SUPPORTING WORKING FAMILIES
If we are to continue to add new jobs, raise wages, cut poverty, and give families the tools they need to live up to their dreams, we must continue to help restore growth abroad and strengthen our economy at home. If we work together -- and we use America's momentum and confidence wisely -- I know we can do just that.
President Bill Clinton
December 4, 1998
Today, President Clinton holds a White House event to announce the release of a report by the Council of Economic Advisors (CEA) that shows the benefits the Earned Income Tax Credit (EITC) and the increase in the minimum wage have had on low-income families.
An Economic Strategy That Is Helping Working Americans. President Clinton's economic strategy of fiscal discipline, investments in our people, and opening markets abroad has helped spark an investment-led economic expansion of great strength. The success of this comprehensive economic strategy, supported by specific policy achievements such as the EITC and increase in the minimum wage, have dramatically improved the economic well-being of low income working families:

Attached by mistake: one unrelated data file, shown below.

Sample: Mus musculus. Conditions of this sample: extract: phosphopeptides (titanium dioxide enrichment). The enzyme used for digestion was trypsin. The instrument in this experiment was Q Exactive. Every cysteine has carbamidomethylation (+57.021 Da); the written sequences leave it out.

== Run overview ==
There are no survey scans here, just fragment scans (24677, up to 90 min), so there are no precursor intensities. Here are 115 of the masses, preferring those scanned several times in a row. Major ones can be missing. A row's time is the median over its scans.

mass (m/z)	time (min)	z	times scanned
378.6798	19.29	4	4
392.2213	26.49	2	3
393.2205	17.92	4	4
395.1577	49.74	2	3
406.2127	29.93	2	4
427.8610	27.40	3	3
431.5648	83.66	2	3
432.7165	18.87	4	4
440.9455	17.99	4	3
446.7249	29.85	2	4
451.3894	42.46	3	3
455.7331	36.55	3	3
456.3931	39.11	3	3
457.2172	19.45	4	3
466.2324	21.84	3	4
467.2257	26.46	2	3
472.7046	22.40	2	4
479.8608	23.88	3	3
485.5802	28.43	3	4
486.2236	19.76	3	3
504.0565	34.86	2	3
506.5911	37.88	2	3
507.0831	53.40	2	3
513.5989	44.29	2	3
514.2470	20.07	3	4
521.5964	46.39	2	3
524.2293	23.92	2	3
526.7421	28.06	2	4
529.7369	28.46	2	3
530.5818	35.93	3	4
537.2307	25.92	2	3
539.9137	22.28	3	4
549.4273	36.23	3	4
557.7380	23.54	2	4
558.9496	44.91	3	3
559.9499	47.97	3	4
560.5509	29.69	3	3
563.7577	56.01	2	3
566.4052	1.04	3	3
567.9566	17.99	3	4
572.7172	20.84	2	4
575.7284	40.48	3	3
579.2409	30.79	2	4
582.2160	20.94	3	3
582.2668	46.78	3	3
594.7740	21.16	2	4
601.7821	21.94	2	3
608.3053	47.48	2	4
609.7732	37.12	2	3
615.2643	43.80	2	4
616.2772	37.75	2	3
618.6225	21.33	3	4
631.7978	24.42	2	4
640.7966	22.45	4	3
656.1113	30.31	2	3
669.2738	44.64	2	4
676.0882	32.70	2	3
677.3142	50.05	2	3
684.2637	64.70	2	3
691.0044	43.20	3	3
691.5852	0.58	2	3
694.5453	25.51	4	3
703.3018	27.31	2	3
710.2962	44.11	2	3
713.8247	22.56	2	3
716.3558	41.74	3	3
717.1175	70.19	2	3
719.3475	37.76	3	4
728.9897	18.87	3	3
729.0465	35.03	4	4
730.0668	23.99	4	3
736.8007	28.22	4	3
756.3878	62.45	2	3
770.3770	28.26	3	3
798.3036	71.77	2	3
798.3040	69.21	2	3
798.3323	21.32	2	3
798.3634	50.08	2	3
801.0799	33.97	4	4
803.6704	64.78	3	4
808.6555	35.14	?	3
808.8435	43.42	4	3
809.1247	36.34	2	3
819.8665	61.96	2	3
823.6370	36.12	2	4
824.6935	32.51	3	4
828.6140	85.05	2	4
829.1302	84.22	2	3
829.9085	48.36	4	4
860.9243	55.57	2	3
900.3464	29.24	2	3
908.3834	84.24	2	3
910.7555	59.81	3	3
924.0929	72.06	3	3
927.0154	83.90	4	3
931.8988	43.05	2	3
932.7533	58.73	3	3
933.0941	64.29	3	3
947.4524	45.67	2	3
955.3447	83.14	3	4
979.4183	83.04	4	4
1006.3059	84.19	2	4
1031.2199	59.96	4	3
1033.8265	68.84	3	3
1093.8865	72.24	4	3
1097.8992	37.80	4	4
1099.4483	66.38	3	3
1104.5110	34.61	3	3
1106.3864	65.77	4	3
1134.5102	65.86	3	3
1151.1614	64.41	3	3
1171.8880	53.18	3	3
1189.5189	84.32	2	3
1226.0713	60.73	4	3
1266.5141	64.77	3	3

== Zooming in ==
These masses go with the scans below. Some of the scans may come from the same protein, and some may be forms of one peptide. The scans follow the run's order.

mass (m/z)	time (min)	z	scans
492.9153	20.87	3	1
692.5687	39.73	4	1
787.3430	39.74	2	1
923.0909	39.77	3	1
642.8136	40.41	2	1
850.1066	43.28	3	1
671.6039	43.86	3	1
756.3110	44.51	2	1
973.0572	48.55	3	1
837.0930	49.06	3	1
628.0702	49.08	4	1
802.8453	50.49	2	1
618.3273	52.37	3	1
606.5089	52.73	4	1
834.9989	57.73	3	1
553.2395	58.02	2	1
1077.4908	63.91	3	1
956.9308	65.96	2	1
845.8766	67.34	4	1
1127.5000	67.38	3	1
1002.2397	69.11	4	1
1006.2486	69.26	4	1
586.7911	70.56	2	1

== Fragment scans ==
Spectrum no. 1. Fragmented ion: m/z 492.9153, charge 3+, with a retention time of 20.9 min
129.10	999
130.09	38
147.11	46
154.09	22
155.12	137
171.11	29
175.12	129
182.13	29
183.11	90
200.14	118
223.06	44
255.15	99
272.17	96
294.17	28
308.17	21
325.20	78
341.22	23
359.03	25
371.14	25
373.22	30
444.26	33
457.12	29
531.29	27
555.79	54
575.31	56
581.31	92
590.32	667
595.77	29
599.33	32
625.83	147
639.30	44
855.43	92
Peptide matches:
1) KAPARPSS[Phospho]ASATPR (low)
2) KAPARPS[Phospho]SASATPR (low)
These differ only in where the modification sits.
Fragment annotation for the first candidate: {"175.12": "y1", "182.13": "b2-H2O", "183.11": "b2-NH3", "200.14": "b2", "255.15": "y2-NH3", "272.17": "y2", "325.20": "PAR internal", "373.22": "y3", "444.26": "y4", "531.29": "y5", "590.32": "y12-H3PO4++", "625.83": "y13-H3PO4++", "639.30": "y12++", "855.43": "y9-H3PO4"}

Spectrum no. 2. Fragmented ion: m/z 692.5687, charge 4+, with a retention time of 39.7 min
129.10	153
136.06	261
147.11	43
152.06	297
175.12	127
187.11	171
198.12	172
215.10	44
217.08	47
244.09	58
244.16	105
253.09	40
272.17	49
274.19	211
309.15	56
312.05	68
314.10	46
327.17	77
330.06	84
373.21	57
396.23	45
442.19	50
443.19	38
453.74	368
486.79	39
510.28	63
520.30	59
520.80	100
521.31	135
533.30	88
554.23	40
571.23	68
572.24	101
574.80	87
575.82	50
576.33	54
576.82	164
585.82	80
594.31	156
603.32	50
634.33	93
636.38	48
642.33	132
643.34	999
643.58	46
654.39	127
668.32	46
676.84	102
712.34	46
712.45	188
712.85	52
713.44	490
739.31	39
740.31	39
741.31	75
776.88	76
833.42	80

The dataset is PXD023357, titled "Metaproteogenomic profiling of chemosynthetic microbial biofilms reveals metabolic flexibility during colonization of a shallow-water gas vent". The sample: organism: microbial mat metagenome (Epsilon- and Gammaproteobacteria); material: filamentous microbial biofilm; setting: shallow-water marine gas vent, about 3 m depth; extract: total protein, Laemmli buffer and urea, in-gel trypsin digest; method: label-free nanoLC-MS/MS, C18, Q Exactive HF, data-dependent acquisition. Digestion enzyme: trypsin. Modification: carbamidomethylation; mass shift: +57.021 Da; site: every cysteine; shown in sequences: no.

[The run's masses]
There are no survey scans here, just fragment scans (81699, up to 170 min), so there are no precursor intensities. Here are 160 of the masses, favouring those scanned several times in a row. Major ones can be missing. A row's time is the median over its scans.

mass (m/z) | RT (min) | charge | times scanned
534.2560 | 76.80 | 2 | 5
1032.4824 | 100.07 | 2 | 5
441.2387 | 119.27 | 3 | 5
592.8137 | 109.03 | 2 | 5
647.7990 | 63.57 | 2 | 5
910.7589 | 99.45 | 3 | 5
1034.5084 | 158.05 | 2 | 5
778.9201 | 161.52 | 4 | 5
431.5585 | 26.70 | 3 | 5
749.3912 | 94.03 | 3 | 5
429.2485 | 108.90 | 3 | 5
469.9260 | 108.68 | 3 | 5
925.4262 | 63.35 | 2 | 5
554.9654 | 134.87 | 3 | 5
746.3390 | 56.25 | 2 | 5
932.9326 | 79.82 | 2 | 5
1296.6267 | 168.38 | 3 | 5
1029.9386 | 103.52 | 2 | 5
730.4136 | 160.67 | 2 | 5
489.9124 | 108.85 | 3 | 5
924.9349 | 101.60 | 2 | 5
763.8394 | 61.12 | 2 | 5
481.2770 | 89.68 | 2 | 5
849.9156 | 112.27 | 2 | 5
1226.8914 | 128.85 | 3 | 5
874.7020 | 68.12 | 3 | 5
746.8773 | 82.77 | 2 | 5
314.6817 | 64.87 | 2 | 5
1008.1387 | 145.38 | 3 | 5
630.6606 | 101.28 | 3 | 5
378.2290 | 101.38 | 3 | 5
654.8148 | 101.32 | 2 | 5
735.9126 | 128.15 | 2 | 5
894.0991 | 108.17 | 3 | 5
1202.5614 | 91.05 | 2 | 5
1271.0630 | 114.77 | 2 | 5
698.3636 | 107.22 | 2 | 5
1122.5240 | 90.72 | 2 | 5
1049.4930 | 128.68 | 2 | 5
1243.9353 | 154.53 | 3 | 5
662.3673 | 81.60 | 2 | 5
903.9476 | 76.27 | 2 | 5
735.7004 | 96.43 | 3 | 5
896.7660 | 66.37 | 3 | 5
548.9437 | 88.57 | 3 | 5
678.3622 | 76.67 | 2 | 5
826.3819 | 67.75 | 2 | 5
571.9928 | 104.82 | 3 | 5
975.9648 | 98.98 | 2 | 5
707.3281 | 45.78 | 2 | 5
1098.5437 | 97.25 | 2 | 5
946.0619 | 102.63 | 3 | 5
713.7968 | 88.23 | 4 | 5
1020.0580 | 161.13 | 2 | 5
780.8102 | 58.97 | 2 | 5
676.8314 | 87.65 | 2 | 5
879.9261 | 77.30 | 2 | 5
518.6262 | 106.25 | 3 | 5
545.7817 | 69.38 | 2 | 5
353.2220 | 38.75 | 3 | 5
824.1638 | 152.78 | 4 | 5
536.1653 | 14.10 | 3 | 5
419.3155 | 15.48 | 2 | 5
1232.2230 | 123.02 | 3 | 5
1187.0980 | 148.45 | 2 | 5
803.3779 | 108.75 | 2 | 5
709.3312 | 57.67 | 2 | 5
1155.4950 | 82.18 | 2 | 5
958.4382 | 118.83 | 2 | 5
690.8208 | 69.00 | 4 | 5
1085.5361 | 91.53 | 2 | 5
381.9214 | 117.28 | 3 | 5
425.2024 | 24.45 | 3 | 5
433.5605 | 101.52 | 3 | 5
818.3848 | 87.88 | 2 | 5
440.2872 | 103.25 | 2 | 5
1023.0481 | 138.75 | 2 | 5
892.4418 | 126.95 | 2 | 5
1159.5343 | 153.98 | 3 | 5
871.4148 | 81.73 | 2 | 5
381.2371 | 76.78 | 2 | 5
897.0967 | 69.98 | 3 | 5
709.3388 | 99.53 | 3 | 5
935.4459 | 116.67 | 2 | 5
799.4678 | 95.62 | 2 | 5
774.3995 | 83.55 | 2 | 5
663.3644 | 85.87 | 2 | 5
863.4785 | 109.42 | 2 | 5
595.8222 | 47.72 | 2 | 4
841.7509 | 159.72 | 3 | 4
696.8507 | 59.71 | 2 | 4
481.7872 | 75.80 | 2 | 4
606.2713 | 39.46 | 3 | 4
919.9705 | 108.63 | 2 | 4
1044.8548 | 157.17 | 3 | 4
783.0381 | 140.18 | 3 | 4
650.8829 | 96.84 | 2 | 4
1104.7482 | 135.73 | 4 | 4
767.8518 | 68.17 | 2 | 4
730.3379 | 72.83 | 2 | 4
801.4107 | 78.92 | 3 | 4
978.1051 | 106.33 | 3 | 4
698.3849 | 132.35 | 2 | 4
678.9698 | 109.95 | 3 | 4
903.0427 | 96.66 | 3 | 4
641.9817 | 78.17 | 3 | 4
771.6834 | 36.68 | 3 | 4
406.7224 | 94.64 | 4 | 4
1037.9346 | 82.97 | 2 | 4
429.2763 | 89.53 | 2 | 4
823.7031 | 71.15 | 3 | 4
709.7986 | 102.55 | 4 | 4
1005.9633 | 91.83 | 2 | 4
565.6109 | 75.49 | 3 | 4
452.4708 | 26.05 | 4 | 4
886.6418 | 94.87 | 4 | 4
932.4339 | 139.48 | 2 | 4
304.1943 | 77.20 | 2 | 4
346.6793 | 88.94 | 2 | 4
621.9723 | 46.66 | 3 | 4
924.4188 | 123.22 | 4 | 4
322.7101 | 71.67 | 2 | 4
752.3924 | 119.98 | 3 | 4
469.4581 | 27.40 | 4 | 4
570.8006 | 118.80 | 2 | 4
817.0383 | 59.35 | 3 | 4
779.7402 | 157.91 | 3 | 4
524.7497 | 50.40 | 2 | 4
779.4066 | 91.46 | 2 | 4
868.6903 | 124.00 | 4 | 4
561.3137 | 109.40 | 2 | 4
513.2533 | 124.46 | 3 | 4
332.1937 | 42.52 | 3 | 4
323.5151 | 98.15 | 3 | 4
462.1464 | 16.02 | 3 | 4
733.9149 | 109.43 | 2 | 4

Expanding The EITC Has Helped Millions Of Americans. The effects of a strong economy have been reinforced by successful policies designed to make work pay. Expansions in the EITC since 1993 are supplementing the incomes of low-wage working parents. The EITC is one of our most successful programs for fighting poverty and encouraging work:
The EITC And Minimum Wage Are Enhancing The Lives Of Low-Income Working Families. The increase in the minimum wage from $4.25 to $5.15 has been important in raising the earnings of low-wage workers. Empirical research suggests that recent minimum wage increases have had little or no adverse effect on employment. The combined effects of the minimum wage and the EITC have dramatically increased the returns to work for families and children. Between 1993 and 1997, families with one child and one earner who worked full-time at the minimum wage experienced a 14 percent increase in their income, after inflation, just because of these two policies alone. Similar families with two children experienced a 27 percent increase in their income.
CEA Report on Expansions in the EITC and the Minimum Wage
December 4, 1998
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